How to punctuate a Sanskrit text?
If you use an Indian script, such as devanāgarī, you can stick to the conventions of this script.
If you have to transliterate into Roman alphabet, then, these are my rules of thumb:
- 1. You need to distinguish between what is typical of devanāgarī (or other Indian scripts) and what is typical of Sanskrit as a language. Skip the first and keep the second. E.g., writing sambandhaśca instead of sambandhaś ca does not make sense in Roman alphabet (although it makes much sense in devanāgarī, where a beautiful grapheme for श्च is available). By contrast, writing ceti instead of ca iti makes sense, insofar as it corresponds to a feature of Sanskrit as a language, namely the use of sandhi.
- 2. For the same reason, before using daṇḍas in your transliterated text, ask yourself what they should mean. If they indicate a pause, use full stops (and commas, if you like), which have in fact the purpose of indicating a pause in Roman alphabet. There is no point in using a devanāgarī punctuation within a Romanised text. If, by contrast, you are using daṇḍas to indicate a metrical structure, then you could consider using slashes (//) which are commonly used in English (etc.) texts to indicate verses. However, a strong convention among Indologists suggests the use of daṇḍas for indicating verses (| at the end of the first hemistich and || at the end of a verse).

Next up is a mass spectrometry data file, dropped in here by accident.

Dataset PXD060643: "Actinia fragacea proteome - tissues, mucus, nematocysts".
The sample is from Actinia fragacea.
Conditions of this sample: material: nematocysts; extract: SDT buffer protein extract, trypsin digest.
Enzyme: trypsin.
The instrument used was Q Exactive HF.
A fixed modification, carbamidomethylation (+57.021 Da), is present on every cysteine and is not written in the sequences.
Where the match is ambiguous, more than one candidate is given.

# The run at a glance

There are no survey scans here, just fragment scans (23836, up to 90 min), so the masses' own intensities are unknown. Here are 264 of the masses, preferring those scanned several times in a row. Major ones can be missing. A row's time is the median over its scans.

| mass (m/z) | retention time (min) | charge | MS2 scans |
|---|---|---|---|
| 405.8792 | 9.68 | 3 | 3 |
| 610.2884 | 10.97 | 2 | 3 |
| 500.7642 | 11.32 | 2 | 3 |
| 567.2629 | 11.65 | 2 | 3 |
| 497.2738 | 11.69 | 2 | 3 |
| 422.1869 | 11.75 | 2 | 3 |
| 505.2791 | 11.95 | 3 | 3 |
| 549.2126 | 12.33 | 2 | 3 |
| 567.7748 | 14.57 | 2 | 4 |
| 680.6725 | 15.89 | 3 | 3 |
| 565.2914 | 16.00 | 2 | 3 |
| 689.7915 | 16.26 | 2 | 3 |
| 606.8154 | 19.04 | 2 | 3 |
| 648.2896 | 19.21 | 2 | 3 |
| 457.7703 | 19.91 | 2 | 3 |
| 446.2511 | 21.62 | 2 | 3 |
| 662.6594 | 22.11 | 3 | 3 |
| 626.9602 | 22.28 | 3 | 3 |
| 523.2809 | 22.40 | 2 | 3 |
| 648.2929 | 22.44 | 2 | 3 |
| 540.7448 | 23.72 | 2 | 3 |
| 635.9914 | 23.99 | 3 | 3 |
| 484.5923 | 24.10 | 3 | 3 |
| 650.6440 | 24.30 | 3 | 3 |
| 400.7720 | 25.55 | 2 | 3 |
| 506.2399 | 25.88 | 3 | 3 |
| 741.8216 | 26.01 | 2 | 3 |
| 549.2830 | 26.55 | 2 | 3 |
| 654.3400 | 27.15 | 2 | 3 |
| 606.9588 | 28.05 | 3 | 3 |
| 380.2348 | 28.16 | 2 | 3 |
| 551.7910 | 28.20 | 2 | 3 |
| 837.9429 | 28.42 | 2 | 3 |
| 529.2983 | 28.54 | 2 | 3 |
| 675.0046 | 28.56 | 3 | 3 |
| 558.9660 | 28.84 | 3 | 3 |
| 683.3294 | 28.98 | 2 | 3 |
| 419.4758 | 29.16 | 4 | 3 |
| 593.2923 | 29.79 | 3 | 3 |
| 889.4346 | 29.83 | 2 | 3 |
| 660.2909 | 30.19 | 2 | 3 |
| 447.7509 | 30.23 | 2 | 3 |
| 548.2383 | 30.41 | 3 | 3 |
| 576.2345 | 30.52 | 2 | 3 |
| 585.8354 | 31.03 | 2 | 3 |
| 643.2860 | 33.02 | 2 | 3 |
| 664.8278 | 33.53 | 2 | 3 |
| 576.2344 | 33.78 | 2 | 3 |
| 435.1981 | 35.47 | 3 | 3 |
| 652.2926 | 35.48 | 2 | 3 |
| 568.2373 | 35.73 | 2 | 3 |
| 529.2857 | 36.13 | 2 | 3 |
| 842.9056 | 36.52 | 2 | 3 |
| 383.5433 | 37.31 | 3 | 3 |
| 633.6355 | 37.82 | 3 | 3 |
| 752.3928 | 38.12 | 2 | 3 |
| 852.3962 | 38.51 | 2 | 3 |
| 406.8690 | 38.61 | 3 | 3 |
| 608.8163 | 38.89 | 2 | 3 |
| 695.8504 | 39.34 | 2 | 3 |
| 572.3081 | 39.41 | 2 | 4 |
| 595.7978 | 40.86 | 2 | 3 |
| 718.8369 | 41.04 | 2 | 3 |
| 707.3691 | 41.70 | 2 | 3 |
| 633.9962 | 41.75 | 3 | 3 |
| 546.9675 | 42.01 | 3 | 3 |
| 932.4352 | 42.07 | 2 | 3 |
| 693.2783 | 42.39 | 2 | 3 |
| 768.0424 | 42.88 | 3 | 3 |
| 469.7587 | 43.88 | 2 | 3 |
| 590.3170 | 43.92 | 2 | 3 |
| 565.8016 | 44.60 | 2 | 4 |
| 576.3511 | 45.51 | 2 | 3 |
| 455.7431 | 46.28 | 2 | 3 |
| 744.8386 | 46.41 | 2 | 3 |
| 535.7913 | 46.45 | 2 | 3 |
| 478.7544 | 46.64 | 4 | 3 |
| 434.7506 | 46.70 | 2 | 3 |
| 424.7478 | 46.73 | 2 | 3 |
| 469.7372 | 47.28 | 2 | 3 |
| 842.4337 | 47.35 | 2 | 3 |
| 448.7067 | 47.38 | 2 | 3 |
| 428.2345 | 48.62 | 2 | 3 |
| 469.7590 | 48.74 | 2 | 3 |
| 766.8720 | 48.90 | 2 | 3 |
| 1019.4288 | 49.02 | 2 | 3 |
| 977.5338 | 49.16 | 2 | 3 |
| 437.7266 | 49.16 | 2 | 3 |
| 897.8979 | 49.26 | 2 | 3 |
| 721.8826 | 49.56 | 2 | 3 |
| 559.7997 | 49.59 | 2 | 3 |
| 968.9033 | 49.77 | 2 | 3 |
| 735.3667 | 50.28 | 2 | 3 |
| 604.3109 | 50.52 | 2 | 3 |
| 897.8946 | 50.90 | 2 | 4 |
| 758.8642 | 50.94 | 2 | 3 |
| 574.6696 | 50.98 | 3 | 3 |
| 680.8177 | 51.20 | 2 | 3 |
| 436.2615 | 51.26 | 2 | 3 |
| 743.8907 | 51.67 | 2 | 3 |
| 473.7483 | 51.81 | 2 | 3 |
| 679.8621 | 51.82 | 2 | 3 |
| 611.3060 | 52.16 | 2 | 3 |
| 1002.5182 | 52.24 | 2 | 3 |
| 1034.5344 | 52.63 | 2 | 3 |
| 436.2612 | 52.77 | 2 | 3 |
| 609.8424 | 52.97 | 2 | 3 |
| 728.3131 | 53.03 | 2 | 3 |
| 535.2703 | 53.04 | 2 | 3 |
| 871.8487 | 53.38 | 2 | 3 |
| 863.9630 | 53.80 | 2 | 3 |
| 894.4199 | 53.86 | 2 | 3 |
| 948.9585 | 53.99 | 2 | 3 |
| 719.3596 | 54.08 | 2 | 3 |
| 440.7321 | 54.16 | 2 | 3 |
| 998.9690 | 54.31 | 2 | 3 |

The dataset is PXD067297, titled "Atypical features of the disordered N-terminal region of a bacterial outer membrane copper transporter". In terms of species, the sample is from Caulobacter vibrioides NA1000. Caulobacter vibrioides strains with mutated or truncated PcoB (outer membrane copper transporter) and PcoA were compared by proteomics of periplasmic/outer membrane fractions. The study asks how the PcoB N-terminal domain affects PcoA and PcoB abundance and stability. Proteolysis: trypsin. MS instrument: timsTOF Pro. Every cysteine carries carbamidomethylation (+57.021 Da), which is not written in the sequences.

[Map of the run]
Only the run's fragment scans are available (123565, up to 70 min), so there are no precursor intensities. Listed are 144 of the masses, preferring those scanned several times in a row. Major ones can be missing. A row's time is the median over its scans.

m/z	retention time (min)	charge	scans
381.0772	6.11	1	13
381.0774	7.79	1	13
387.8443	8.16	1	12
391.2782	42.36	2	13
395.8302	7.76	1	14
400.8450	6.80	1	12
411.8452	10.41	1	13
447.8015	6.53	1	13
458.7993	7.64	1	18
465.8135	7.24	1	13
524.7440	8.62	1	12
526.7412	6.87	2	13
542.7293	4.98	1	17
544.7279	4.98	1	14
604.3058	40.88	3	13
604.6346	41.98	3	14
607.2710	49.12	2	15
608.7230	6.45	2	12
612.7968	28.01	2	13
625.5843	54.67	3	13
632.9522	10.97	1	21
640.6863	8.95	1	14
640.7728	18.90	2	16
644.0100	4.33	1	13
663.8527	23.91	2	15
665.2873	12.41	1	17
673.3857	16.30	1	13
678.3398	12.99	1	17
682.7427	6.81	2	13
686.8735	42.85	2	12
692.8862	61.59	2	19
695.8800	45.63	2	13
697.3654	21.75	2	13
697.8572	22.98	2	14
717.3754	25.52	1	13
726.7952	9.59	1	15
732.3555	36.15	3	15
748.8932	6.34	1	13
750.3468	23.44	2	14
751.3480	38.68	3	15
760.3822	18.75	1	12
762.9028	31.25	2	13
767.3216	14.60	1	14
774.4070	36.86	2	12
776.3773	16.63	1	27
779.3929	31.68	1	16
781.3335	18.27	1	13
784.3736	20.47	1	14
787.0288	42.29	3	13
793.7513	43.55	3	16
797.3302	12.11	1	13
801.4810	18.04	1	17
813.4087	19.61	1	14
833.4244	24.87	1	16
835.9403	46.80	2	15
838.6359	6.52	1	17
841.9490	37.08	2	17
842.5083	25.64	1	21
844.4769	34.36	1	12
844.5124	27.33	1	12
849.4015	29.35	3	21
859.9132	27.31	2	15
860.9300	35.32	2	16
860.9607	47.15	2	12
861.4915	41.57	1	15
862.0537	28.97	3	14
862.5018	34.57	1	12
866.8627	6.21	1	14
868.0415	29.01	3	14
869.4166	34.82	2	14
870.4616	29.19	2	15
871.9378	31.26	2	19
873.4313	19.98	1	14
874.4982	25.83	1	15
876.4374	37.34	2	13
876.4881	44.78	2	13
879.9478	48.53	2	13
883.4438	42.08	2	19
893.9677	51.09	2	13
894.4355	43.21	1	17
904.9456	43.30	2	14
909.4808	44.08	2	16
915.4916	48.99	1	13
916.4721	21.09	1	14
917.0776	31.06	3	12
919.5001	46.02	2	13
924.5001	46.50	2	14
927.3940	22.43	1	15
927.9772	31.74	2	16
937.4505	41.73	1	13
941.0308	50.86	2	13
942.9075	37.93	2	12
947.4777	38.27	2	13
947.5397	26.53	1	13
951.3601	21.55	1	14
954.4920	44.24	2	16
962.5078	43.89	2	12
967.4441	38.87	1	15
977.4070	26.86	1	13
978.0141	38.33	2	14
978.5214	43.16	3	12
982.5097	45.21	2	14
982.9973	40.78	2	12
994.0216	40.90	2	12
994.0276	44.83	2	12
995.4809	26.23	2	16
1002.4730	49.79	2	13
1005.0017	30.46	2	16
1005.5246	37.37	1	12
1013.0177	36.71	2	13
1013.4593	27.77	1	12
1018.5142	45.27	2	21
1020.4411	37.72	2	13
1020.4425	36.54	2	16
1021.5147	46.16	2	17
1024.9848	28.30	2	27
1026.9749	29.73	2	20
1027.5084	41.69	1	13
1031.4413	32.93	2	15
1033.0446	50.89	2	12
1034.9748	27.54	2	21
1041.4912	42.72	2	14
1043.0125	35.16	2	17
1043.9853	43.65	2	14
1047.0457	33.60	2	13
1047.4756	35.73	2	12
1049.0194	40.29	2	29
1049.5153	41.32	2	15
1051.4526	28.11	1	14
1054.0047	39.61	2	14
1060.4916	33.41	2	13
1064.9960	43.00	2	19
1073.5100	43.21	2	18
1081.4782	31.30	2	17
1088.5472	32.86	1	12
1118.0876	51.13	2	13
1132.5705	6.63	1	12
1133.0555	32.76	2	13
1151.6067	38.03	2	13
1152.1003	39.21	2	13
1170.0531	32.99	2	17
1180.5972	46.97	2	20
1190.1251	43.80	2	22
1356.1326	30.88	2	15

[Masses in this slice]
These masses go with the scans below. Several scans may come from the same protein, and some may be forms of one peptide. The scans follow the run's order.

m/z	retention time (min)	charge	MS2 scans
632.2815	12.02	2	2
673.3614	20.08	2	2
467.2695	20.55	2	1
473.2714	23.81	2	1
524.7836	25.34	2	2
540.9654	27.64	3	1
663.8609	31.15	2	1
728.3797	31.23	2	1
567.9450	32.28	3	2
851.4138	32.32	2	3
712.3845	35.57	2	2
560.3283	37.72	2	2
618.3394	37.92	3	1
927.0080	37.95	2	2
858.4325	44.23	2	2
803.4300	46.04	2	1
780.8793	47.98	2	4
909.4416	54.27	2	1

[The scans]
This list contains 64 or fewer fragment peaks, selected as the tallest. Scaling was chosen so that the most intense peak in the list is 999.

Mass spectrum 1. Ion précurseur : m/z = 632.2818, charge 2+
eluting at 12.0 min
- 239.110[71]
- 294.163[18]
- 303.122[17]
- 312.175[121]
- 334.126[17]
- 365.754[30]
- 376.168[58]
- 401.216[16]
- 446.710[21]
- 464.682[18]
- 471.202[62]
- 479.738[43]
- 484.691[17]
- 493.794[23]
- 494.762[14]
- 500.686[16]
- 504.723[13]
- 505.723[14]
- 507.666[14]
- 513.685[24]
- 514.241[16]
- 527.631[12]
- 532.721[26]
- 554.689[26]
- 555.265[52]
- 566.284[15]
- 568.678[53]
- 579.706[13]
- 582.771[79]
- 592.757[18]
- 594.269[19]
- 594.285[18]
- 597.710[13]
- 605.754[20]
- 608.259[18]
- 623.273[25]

- 3. Remember that Sanskrit texts as we received them usually express through words what we would express through punctuation. This makes the use of additional punctuation redundant. For instance, if a sentence begins with kaḥ, kadā, kutra, kim, etc., there is no need to add a question mark at the end (unless you are preparing a text for beginners, who might need additional help).
- 4. More important: be consistent. Don't use first full stops in verses, then slashes and last daṇḍas.
What are your rules of thumb? Do you transliterate Sanskrit? Do readers expert in Pāli (or other classical Indian languages) have something to add?
On a related topic (translation of Sanskrit texts), see this post.